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Untangling the hose. Searching for the spade. Stepping on a rusty rake and getting whacked in the face like you’re in a cartoon — again. It’s not that you expect yard work to be as easy as sipping a cold hefeweizen on the patio (it is yard work, right?), but does it have to be a drag before you even get to the work part?
It doesn’t, actually. These 11 tool organizing ideas are so clever, they’ll help you whip through all your yard tasks with such a can-do attitude, you’ll be on the patio sipping that beer in no time.
If you haven’t invested in a wall-hung wind-up reel, an inexpensive, galvanized bucket is a great option to corral your hose — especially if the alternative is a muddy, rubber rat’s nest behind the bushes. Be sure to cut drainage holes in the bottom of the bucket to avoid creating a mosquito haven.
“This would also make for easy winter storage,” says Sara Pedersen, a professional organizer from the Twin Cities. Just pick up the bucket, and put it in the garage.
A slim pallet can make clever use of what is typically unused space between the wall and garage door frame. Snag a pallet — after asking for permission! — from a building site or behind a grocery store.
You can even attach it to the wall with hooks, as this homeowner did, so she could lift the whole thing off the wall to clean behind it.
“Any time you can get items off the floor and onto the wall is a good thing,” Pedersen says. People tend to forget to go vertical. Now you’ve got room underneath for a small work table or storage bins.
Simple shelving systems come in many price points. You can add or subtract shelves to fit your space. “It’s also really helpful,” Pedersen says, to “set up zones for different types of items, gardening, sport, car maintenance, etc.”
Hang a couple of inexpensive Ikea storage bars, designed for kitchens and baths. Simple S-hooks allow for lots of small tools to hang. If you need more storage, just add more bars.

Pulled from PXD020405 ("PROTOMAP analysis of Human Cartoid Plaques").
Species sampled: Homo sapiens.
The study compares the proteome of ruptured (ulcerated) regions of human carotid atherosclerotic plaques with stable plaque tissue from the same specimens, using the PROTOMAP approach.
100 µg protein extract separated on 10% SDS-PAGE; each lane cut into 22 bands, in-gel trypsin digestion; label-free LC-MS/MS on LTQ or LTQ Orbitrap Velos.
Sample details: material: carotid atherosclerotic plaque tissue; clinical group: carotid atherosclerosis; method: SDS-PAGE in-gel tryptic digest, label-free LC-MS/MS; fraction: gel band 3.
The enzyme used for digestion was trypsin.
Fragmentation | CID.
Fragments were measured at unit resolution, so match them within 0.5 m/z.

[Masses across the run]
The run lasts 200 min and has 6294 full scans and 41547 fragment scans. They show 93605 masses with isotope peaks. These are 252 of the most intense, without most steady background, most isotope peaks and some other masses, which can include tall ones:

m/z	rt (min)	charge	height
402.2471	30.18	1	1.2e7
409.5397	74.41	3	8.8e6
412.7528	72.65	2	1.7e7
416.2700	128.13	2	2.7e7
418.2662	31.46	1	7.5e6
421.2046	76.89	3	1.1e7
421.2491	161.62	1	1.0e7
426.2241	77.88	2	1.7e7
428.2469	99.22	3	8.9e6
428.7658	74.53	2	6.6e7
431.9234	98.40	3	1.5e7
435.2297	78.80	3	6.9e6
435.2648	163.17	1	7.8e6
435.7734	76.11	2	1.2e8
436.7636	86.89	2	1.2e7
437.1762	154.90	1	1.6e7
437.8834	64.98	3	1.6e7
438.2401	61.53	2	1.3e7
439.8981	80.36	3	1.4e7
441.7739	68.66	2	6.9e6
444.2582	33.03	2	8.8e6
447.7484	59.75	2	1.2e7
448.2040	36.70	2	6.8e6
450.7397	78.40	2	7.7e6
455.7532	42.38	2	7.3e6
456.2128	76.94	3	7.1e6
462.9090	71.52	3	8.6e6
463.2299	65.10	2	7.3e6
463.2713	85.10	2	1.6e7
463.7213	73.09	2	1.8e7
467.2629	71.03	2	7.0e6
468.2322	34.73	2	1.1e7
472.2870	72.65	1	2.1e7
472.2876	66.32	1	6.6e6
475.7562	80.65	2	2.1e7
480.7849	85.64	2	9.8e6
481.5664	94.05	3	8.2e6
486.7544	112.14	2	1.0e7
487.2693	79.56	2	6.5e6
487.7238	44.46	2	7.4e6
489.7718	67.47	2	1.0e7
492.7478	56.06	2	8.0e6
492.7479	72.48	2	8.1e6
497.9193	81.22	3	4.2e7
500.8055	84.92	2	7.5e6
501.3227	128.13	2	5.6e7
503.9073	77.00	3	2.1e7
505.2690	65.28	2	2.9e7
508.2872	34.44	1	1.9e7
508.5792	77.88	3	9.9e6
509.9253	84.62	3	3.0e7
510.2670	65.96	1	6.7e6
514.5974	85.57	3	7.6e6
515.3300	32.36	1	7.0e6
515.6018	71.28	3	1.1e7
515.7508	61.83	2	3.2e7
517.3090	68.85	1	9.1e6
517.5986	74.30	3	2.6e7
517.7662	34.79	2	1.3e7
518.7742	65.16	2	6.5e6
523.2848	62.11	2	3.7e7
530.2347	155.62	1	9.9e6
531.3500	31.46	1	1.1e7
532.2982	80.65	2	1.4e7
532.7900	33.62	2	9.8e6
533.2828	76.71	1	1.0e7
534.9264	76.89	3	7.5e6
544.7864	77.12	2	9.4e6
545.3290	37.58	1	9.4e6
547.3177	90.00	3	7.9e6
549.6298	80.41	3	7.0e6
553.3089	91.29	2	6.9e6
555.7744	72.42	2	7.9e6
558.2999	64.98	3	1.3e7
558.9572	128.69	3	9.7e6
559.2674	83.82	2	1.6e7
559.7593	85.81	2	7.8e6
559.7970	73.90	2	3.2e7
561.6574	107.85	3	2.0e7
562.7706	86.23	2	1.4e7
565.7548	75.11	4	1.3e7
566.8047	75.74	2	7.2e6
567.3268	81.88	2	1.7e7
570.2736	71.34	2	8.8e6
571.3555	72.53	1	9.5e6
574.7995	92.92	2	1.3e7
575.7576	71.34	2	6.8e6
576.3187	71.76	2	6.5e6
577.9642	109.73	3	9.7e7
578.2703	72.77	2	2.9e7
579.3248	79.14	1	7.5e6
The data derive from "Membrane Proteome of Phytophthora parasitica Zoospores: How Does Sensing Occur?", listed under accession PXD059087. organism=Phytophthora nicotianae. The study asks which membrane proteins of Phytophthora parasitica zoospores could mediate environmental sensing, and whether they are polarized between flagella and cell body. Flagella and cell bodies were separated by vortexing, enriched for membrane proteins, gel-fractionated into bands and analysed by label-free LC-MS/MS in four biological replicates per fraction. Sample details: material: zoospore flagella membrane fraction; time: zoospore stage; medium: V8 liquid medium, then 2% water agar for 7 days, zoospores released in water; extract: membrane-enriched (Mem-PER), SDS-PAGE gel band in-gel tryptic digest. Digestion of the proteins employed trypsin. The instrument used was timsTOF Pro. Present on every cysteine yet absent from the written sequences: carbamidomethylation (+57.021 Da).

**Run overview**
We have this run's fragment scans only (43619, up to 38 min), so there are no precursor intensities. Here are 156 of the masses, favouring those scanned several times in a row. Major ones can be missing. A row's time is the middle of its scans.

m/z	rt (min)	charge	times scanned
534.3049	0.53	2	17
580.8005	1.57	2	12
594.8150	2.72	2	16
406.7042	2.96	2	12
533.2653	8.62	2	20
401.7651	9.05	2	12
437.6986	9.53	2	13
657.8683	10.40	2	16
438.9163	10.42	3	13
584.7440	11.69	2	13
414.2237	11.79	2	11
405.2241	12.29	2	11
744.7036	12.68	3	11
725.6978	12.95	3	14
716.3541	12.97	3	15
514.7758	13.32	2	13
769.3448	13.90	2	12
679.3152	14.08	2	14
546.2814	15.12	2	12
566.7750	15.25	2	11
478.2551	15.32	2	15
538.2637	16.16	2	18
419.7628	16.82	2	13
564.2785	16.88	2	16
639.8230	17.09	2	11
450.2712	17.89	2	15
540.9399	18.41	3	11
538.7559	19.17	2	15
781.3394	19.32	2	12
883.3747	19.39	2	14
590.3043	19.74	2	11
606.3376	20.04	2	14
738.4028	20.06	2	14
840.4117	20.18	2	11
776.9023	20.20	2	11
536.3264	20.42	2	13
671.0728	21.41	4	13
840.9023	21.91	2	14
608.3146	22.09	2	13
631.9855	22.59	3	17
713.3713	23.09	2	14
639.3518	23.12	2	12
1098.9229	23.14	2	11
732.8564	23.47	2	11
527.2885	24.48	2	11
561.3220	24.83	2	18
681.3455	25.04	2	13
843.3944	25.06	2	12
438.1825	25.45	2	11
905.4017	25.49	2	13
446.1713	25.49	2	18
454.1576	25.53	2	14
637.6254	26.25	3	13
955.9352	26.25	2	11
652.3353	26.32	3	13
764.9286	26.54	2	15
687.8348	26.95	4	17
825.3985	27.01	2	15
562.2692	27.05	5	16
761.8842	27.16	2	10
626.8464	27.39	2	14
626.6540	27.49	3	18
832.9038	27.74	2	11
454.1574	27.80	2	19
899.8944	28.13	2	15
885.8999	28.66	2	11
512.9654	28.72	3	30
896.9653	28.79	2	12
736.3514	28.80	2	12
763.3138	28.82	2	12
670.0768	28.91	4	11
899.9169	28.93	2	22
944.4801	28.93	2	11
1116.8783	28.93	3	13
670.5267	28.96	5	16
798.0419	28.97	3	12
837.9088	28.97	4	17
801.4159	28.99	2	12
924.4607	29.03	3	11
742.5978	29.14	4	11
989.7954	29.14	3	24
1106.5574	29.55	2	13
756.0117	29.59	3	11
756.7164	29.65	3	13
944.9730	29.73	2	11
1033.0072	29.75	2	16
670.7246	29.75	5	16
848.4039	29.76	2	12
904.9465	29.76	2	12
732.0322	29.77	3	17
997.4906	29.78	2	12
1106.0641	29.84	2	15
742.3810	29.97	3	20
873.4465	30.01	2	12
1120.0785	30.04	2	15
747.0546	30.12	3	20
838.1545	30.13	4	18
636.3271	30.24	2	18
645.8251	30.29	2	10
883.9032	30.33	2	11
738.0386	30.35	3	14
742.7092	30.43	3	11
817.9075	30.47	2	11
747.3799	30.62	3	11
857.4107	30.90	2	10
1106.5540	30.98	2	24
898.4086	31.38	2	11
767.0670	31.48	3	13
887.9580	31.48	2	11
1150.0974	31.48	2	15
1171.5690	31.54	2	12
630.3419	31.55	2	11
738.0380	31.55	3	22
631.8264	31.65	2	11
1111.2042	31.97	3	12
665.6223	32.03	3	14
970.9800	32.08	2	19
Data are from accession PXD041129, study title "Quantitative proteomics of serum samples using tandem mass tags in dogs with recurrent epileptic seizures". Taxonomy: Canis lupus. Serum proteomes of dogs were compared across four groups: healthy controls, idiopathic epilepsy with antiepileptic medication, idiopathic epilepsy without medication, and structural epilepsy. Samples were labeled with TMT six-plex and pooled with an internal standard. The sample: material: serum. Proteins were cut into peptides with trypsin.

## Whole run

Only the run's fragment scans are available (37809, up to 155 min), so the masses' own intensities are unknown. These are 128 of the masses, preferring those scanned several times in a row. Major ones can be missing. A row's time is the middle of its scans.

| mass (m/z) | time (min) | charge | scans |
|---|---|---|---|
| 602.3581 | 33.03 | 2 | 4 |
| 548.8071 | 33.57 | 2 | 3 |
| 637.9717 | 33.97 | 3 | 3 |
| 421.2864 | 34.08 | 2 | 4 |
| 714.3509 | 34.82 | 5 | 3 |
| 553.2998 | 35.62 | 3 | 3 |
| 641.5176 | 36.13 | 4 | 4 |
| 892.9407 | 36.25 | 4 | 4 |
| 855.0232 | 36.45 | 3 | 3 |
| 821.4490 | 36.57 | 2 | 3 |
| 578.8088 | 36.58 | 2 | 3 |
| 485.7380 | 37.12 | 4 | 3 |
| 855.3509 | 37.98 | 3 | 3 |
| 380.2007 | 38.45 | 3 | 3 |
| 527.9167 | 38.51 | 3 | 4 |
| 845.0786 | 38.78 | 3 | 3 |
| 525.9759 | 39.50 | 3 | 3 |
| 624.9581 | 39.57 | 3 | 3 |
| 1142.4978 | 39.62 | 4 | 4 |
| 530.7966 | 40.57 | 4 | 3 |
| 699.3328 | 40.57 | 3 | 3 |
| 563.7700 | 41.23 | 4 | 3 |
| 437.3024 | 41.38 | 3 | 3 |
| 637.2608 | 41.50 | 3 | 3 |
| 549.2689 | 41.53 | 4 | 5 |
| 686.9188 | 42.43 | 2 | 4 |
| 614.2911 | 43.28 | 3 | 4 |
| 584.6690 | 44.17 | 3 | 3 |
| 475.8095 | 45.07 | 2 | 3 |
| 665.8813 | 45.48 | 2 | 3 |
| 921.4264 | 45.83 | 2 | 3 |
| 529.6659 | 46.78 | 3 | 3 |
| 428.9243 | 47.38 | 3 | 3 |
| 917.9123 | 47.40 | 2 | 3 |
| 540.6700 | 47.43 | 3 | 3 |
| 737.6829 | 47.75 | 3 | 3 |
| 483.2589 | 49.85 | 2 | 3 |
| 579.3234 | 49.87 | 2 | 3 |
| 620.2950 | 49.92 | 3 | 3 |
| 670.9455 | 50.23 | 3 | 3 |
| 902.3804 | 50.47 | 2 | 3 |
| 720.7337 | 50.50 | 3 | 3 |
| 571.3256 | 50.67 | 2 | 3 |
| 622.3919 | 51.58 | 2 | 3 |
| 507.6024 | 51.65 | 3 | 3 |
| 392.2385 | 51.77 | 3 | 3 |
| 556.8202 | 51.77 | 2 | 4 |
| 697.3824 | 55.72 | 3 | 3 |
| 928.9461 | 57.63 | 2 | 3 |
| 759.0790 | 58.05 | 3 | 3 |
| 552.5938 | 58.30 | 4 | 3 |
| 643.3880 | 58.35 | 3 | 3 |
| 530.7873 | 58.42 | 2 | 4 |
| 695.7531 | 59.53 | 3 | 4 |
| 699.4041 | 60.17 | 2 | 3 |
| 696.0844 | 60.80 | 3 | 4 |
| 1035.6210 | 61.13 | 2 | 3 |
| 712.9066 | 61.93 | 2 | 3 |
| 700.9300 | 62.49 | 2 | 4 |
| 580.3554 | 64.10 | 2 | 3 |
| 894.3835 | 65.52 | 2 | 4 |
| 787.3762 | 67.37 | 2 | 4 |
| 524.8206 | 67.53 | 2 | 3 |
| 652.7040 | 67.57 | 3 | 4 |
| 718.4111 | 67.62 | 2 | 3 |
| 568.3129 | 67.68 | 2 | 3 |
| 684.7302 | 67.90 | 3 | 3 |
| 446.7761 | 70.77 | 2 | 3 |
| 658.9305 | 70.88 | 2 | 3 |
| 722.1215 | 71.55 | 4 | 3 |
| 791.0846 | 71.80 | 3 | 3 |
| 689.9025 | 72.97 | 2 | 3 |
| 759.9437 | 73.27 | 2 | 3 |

The best outdoor organization tool might already be in your attic gathering cobwebs. A bed spring “potentially has room for every small tool,” Pedersen says. “It’s a great use of vertical space.”
If you don’t want a rusted look, spray the springs with Rustoleum paint. You may also want to situate it under a protective overhang or use it for element-proof tools only.
Who has paper files anymore? Scan and shred those documents, and give your old filing cabinet a more exciting second career. Turn the cabinet on its side and install sturdy casters. Pegboards on each end offer additional space for smaller items.
“My clients would love this; it’s easily accessible, and you can just shove in tools without worrying where they have to be placed,” says Lisa Mark, a professional organizer in Los Altos, Calif.
Like the file cabinet cart, this idea also recycles old stuff: Here it’s two doors, unused sewer pipe, salvaged closet rods, and a pegboard. Unlike the filing cabinet, you can determine where the separations go — customizing the width of each storage section — and design the pegboard area to really fit your needs.
Cut off the back of a $20-yard sale armoire for a perfect way to hide that jumbled group of utility meters — and providing a place to store your yard stuff.
This one is attached to the wall with L-brackets and concrete anchors. A concrete and stone base keeps it safe from standing water, and a coat of marine varnish keeps it dry.
Kids love digging in the dirt. These planters-turned-storage bins keep kids’ “tools” handy and allow dirt and water to fall right off. Stick with plastic items to avoid rust issues and “just make sure the holder is low enough so kids can easily grab what they want,” Mark says. And more easily put them away, of course (if you’re so lucky).
This storage cupboard fits snugly into what otherwise would be unused corner next to a patio door. And the smart engineering makes it deceptively roomy inside. “A simple unfold reveals whatever tool you’re looking for,” Mark says.
When you’ve got what you need, the accordion-like hinged portion on the left side folds back up to cover the cubbies. Tools are protected from the elements, and you’re protected from having to go on a scavenger hunt to find your shrub rake.
If you’ve got the budget, a shed is the ultimate fun solution. And think about a wide doorway — for moving a wheelbarrow, ladders, mowers, etc. in or out — but note that “a really big swinging door [is difficult to open and] can be a barrier to use,” Mark says. Opt for an easy-open sliding barn door.
Stacey Freed writes about homes, design, remodeling and construction for online and print national trade and consumer publications, including "Better Homes & Gardens". Previously, she was a senior editor at "Remodeling" magazine.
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